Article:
College Professors Dispute Procedure for Electing Acting Dean
Issues of College governance and the allocation of responsibilities were met with disagreement at Wednesday’s College faculty meeting, as professors and administrators discussed the possible routes for filling the now-vacant dean’s office with a temporary appointee.
The debate centered around a proposed motion from the eight professors serving on College Faculty Council. The motion, which was ultimately approved 53-44 at the end of the meeting, designates CFC as a special committee to work with the president on appointing an acting dean of the College.
Steven Volk, professor of history and member of CFC, said it was his understanding that the faculty wanted to appoint an acting dean as soon as possible. Delegating the bulk of that task to one established faculty committee would make the process more expeditious and efficient.
Al MacKay, provost and pro tem dean, noted that the process for electing administrative officials normally takes six to eight weeks, citing College Secretary Bob Haslun as his source.
Computer Science Professor Bob Geitz was alarmed by this statistic. He also doubted that CFC’s proposed motion was within the boundaries of College policy.
“I see no reason why [the election] should take that long. We could get ballots distributed by Friday. I’ll carry them to faculty mailboxes myself!” Geitz said. “It is much better for us to tinker with election procedure than with the bylaws.”
Geitz was referring to the College policy stating that the appointment of an academic division head involves electing members of the faculty to form an independent committee.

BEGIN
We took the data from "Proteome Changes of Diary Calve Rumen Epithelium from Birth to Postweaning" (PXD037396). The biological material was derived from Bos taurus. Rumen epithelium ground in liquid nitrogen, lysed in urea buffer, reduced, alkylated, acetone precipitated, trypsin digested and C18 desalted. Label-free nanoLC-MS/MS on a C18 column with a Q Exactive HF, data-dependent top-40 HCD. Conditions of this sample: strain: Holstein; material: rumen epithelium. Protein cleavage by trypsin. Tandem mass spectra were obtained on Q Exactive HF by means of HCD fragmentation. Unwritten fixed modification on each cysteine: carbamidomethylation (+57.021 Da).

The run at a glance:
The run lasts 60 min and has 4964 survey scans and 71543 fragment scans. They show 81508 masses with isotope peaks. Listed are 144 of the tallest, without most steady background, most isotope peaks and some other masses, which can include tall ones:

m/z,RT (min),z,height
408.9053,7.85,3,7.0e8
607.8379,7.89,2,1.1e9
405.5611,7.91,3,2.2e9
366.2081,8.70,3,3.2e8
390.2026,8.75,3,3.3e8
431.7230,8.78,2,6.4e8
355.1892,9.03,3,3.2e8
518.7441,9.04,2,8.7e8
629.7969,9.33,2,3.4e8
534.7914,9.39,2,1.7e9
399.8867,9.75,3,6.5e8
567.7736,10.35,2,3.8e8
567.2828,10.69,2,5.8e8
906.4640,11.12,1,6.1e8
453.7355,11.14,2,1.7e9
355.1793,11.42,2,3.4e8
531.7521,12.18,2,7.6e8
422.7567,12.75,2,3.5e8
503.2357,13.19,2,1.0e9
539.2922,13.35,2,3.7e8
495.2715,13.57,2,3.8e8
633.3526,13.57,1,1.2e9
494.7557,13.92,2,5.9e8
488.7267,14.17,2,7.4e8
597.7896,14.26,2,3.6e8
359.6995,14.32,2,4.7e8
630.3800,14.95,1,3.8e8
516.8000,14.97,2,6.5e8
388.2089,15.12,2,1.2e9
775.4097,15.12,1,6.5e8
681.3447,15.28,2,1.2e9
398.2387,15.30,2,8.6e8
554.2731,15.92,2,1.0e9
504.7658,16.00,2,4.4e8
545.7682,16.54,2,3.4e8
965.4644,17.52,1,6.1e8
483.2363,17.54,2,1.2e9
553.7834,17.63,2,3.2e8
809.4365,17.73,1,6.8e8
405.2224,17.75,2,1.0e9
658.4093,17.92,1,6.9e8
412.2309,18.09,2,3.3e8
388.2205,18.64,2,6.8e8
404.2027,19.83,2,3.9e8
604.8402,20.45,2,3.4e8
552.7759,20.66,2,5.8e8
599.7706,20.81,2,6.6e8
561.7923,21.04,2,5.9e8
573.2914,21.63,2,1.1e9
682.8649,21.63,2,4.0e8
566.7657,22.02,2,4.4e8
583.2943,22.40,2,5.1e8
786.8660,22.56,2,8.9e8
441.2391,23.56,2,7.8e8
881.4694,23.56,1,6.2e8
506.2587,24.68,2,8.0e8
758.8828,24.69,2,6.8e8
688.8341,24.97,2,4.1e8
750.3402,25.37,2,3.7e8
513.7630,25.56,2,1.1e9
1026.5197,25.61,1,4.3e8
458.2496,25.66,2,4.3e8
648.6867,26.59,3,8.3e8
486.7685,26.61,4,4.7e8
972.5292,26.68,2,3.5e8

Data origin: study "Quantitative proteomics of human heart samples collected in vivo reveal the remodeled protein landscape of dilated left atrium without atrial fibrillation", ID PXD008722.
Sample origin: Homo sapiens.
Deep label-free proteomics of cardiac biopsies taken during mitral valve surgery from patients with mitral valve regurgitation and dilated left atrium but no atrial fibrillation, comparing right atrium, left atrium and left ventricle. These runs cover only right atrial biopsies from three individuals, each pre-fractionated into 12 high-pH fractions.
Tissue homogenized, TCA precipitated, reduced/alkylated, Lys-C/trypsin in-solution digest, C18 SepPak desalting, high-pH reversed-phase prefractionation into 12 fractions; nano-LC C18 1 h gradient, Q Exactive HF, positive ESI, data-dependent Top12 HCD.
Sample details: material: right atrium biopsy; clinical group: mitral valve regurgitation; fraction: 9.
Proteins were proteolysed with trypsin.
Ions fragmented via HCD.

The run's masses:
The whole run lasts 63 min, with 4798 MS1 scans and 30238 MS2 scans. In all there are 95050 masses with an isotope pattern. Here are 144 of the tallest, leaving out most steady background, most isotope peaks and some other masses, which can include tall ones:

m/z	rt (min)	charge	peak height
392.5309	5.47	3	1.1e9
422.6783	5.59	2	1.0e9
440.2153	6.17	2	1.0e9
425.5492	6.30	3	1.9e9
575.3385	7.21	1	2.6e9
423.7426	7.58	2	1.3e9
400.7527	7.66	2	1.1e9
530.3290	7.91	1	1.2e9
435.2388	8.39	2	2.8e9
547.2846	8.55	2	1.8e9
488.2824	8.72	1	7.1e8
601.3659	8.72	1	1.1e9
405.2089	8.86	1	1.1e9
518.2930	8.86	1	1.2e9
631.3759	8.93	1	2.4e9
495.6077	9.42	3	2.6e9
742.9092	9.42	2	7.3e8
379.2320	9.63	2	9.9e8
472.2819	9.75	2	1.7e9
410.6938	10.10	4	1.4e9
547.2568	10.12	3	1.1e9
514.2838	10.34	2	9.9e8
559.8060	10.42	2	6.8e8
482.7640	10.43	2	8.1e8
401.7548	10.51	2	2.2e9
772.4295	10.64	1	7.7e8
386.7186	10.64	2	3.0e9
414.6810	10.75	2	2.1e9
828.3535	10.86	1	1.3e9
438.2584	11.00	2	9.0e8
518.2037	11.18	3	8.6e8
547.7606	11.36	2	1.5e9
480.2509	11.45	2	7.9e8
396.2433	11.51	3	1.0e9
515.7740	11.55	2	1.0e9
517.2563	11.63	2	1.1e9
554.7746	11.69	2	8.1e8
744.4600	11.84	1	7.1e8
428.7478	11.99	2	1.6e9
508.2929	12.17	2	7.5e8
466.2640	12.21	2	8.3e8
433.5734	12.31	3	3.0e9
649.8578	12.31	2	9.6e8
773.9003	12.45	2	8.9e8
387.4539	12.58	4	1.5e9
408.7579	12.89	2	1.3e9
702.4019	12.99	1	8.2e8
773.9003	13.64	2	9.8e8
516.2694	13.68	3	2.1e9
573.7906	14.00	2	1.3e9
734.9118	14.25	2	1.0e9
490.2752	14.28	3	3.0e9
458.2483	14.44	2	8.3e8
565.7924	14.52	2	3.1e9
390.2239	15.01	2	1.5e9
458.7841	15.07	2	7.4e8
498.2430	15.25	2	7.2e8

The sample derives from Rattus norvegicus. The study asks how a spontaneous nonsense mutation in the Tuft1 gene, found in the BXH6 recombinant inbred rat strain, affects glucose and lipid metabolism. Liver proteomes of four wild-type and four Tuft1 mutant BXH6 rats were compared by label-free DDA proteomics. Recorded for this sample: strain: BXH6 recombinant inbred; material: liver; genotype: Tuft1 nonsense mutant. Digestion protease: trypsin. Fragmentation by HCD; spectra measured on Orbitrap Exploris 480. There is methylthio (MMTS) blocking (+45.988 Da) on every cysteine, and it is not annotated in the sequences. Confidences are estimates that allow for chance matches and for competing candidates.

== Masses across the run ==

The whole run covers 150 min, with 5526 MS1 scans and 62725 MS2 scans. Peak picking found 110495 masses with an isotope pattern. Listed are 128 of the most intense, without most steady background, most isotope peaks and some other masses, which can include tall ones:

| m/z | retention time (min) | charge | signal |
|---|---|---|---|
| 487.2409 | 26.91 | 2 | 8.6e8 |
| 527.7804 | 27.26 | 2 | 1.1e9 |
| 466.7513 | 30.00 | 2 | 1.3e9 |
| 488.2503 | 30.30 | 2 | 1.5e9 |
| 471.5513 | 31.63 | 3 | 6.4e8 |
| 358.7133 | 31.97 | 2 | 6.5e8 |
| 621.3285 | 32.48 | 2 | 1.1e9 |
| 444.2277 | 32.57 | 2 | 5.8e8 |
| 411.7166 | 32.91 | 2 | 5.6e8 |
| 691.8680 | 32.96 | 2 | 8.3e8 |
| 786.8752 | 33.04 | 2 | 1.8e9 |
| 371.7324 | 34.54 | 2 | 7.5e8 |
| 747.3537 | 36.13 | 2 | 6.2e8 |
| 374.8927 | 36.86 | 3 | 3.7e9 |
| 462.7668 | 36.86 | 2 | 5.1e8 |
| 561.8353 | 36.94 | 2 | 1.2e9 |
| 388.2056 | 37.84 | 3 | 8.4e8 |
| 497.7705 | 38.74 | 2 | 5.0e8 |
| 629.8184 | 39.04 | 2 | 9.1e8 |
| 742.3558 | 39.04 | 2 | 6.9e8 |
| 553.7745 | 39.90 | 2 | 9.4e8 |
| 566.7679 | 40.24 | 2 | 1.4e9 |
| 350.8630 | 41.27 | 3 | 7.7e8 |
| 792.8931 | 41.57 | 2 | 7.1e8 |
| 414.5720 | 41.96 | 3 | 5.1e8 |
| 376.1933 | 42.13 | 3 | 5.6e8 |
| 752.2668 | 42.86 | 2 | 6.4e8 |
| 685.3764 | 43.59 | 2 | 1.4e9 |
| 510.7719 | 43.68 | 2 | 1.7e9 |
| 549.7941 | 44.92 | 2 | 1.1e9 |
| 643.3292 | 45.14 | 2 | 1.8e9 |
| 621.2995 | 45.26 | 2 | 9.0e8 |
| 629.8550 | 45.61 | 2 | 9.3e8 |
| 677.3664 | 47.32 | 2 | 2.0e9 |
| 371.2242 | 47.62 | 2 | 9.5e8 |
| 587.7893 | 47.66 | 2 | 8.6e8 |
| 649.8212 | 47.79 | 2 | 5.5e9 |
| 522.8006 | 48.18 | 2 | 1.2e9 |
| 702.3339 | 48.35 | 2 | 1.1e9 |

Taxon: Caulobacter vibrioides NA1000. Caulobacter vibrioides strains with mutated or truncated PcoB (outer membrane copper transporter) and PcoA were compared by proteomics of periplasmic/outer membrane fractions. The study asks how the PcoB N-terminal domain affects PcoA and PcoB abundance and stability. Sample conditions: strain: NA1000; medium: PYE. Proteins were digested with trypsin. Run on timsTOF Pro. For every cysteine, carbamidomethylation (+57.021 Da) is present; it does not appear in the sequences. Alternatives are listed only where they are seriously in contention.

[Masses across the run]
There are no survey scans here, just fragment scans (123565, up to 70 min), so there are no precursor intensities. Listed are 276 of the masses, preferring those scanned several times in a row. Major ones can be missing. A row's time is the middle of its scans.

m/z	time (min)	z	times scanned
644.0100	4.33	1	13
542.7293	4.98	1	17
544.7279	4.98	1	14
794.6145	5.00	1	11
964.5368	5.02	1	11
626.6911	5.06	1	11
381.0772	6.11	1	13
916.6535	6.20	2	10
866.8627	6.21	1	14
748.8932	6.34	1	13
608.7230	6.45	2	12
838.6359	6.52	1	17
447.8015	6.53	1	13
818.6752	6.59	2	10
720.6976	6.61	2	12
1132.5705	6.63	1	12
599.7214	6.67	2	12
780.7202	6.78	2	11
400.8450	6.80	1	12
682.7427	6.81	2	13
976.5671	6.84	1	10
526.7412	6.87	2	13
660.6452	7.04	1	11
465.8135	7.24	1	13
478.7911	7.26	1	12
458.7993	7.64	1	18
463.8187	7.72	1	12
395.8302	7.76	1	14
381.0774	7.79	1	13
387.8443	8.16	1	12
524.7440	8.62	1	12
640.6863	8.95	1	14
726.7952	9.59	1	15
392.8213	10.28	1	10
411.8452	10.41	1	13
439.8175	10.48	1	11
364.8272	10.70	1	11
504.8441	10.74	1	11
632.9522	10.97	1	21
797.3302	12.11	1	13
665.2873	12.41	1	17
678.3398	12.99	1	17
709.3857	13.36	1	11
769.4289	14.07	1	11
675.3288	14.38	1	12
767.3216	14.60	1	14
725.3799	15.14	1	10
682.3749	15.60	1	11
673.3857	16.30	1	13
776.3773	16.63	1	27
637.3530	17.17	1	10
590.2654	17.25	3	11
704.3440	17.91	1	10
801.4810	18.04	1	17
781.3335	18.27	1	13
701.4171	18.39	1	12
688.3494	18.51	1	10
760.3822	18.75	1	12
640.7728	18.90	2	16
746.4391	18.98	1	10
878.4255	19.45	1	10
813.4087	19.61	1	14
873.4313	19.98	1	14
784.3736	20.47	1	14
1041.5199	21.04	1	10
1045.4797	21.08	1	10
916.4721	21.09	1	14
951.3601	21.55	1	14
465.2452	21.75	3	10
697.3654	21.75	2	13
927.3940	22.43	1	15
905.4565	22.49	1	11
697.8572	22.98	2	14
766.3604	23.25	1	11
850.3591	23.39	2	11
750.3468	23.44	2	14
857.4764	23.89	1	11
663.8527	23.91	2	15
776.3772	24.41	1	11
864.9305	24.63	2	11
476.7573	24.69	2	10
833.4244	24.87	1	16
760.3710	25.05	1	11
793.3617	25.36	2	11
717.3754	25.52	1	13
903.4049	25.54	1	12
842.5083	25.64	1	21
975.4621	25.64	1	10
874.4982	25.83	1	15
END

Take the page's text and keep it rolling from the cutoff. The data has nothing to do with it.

History Professor Gary Kornblith disagreed with Geitz, saying he supported making CFC a special committee to expedite the search.
“We are in crisis,” Kornblith said. “Whether it’s six weeks or even two weeks, leaving the Dean’s office without a clear sense of who will steer the ship will end in disaster.”
Ron Kahn, professor of politics, argued that standard procedure should be used, plus a commitment to fast action.
“It seems to me the answer is just to have a speedy election,” Kahn said. “The new dean will have much more backing [from faculty] knowing there was a democratic election behind [his or her appointment].”
Economics Professor Robert Piron identified President Nancy Dye as a factor in choosing the next dean, particularly in light of her recent resignation.
“[Dye] is not easy to work with,” Piron said. “She has had problems working with a lot of deans. You need to find someone to work with our difficult president. If that doesn’t happen, you’ll be looking for a new dean next week.”
“Let’s just ask Nancy who she’d like to work with,” he continued. “Nancy will be the dean – she has been for years.”
Economics Professor Luis Fernandez proposed that CFC elect an interim dean to carry out the rest of the semester. This would provide a sufficient amount of time to elect individual faculty members to a search committee to appoint an acting dean by second semester.
A major qualm with this proposal was that January, the height of the recruiting season, is a bad time to transition from one dean to another. This motion did not pass by a vote of 45-56.
The vote in favor of CFC’s original motion is an uncommon leap forward in the search for an acting dean, a position administrators and faculty expect will be occupied for at least two years before a permanent dean is appointed.